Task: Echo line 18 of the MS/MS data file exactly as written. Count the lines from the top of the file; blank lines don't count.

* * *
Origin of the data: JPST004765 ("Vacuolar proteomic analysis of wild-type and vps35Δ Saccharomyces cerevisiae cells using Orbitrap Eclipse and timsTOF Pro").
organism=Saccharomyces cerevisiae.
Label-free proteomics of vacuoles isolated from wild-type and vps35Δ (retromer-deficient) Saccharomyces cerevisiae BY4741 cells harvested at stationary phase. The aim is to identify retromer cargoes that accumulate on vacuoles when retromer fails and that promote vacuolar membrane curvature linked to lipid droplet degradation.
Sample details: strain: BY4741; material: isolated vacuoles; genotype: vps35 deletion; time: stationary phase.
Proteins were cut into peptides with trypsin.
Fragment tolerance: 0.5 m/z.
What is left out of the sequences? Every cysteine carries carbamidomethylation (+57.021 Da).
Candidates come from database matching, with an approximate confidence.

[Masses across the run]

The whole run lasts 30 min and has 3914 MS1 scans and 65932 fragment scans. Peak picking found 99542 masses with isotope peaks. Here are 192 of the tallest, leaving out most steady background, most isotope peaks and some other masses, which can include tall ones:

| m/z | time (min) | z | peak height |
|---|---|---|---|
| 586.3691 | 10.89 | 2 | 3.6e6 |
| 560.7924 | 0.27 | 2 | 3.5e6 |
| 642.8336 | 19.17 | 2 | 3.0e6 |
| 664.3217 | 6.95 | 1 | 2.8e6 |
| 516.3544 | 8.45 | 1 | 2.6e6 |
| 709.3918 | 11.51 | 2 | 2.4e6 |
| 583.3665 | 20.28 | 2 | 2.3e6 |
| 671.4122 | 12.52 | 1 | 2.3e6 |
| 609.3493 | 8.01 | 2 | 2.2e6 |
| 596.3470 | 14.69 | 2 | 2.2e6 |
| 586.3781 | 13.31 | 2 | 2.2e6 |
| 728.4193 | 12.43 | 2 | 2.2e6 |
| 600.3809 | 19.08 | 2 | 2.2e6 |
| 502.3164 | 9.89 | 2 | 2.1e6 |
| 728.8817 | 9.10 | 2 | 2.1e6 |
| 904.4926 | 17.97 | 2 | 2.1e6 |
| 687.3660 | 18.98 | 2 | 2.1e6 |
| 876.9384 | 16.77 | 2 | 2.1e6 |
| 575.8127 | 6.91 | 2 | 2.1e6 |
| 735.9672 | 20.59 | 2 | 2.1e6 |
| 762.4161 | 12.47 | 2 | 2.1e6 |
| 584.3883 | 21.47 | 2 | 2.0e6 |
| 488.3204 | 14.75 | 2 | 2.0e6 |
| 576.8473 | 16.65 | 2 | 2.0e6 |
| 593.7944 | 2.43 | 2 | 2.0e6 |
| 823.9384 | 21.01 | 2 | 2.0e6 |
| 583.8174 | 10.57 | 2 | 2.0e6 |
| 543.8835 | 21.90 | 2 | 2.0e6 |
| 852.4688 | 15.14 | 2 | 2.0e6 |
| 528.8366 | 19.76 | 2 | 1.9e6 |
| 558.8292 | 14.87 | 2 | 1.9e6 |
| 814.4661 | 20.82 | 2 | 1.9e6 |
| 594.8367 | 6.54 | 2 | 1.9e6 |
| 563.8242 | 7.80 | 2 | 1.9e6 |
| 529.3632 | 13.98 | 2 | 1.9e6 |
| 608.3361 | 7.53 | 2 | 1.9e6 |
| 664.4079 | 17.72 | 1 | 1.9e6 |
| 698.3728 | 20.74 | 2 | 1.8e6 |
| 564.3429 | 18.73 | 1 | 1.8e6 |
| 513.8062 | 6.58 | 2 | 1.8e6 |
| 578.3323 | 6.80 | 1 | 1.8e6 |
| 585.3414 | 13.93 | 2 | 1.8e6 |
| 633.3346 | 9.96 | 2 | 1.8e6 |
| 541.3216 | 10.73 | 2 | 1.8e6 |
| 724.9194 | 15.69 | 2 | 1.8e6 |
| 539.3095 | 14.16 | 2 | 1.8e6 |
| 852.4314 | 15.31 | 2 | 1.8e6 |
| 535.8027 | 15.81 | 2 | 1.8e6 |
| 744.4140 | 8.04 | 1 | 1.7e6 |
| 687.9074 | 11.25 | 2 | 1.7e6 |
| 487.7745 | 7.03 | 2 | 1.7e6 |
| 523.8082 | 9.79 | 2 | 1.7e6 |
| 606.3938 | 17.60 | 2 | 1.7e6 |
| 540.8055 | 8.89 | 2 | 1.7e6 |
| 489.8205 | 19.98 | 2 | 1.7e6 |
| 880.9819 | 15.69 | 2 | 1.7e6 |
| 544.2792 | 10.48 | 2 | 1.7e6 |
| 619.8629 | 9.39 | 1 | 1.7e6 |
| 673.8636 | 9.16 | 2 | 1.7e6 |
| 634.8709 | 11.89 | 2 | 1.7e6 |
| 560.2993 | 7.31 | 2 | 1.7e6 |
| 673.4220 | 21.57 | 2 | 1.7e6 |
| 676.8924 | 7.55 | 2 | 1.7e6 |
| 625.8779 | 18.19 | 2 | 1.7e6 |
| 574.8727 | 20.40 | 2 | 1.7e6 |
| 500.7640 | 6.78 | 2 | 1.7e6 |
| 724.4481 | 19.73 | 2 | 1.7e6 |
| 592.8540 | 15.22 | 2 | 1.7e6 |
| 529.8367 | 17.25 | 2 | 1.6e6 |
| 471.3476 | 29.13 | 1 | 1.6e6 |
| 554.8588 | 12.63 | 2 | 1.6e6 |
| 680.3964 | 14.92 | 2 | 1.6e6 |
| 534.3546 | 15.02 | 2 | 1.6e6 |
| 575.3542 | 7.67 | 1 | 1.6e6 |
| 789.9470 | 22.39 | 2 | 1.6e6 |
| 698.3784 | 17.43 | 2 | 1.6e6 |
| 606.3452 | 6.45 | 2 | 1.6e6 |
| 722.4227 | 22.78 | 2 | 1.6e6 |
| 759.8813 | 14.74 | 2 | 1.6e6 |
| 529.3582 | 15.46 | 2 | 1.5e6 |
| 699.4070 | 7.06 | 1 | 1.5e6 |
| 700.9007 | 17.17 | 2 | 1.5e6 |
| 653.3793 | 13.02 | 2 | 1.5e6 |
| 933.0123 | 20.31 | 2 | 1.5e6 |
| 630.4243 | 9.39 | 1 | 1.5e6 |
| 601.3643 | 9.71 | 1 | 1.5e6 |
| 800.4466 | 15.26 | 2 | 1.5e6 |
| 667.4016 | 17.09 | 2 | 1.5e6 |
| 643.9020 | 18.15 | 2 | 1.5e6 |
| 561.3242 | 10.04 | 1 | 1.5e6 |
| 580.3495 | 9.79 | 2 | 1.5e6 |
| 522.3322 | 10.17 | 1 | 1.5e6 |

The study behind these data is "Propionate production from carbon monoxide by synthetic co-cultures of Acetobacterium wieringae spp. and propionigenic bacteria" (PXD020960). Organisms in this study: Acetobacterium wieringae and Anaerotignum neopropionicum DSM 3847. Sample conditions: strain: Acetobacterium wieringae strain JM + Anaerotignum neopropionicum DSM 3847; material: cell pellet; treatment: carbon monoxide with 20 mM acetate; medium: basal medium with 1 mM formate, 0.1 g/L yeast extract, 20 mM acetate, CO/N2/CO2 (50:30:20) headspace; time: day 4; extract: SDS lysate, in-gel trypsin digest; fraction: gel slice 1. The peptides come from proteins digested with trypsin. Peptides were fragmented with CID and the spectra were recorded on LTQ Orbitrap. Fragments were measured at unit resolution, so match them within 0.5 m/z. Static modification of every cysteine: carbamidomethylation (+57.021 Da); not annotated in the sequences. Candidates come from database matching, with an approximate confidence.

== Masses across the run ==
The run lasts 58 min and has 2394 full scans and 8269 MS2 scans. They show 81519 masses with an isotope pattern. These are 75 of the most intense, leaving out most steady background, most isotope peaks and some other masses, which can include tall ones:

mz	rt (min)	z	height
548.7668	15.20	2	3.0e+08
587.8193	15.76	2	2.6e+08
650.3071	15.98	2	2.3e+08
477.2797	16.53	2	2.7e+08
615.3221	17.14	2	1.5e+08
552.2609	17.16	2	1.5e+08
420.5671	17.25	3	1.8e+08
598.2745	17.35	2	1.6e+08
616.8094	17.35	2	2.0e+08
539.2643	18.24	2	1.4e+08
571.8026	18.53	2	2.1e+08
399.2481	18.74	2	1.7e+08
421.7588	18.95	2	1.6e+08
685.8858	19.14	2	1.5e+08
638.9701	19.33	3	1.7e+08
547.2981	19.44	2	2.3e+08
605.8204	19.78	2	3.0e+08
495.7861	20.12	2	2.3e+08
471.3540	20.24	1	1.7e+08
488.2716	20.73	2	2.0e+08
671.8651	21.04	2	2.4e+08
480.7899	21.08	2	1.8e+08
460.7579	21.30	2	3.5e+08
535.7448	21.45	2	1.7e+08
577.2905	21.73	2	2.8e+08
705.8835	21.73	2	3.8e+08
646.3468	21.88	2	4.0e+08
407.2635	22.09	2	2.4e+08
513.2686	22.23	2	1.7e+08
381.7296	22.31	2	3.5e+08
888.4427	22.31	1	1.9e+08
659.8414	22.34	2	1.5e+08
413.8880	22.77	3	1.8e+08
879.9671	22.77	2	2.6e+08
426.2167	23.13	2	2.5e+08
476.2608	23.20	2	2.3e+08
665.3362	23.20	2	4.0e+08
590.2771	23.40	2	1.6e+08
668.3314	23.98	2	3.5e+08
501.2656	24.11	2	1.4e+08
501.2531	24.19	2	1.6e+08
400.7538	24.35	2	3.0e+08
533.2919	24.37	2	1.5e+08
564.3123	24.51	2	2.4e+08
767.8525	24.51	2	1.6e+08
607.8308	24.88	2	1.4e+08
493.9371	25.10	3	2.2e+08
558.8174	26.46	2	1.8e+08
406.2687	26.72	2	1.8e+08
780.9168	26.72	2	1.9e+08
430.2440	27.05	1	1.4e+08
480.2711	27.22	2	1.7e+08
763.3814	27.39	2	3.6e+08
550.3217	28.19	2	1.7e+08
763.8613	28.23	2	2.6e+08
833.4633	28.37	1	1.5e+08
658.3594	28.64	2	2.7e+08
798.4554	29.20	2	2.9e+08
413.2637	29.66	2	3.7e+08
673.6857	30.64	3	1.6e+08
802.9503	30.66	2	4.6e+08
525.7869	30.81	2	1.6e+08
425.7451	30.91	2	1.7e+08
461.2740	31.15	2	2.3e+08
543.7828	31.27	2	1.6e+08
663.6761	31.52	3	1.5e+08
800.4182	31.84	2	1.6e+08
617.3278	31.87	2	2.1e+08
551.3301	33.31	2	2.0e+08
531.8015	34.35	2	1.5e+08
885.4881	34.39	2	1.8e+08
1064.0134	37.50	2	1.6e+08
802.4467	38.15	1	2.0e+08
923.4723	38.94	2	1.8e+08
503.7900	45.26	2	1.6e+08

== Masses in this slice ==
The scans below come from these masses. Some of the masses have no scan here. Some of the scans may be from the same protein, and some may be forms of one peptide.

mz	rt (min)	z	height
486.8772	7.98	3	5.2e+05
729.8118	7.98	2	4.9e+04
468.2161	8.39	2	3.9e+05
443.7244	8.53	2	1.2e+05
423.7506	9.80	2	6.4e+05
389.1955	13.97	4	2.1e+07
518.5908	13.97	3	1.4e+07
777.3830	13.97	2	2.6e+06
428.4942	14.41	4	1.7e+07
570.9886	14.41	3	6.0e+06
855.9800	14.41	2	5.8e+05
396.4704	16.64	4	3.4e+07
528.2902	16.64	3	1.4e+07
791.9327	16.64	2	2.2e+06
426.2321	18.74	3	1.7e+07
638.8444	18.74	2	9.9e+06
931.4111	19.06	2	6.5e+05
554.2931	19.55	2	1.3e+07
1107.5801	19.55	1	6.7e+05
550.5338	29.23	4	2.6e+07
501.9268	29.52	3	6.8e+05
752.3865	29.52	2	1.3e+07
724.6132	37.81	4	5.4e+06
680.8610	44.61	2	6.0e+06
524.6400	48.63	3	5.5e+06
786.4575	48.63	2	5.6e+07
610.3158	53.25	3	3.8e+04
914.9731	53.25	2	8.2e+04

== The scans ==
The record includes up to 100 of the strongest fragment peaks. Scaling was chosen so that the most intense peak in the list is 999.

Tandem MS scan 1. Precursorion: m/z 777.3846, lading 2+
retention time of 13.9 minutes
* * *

| 709.3918 | 11.51 | 2 | 2.4e6 |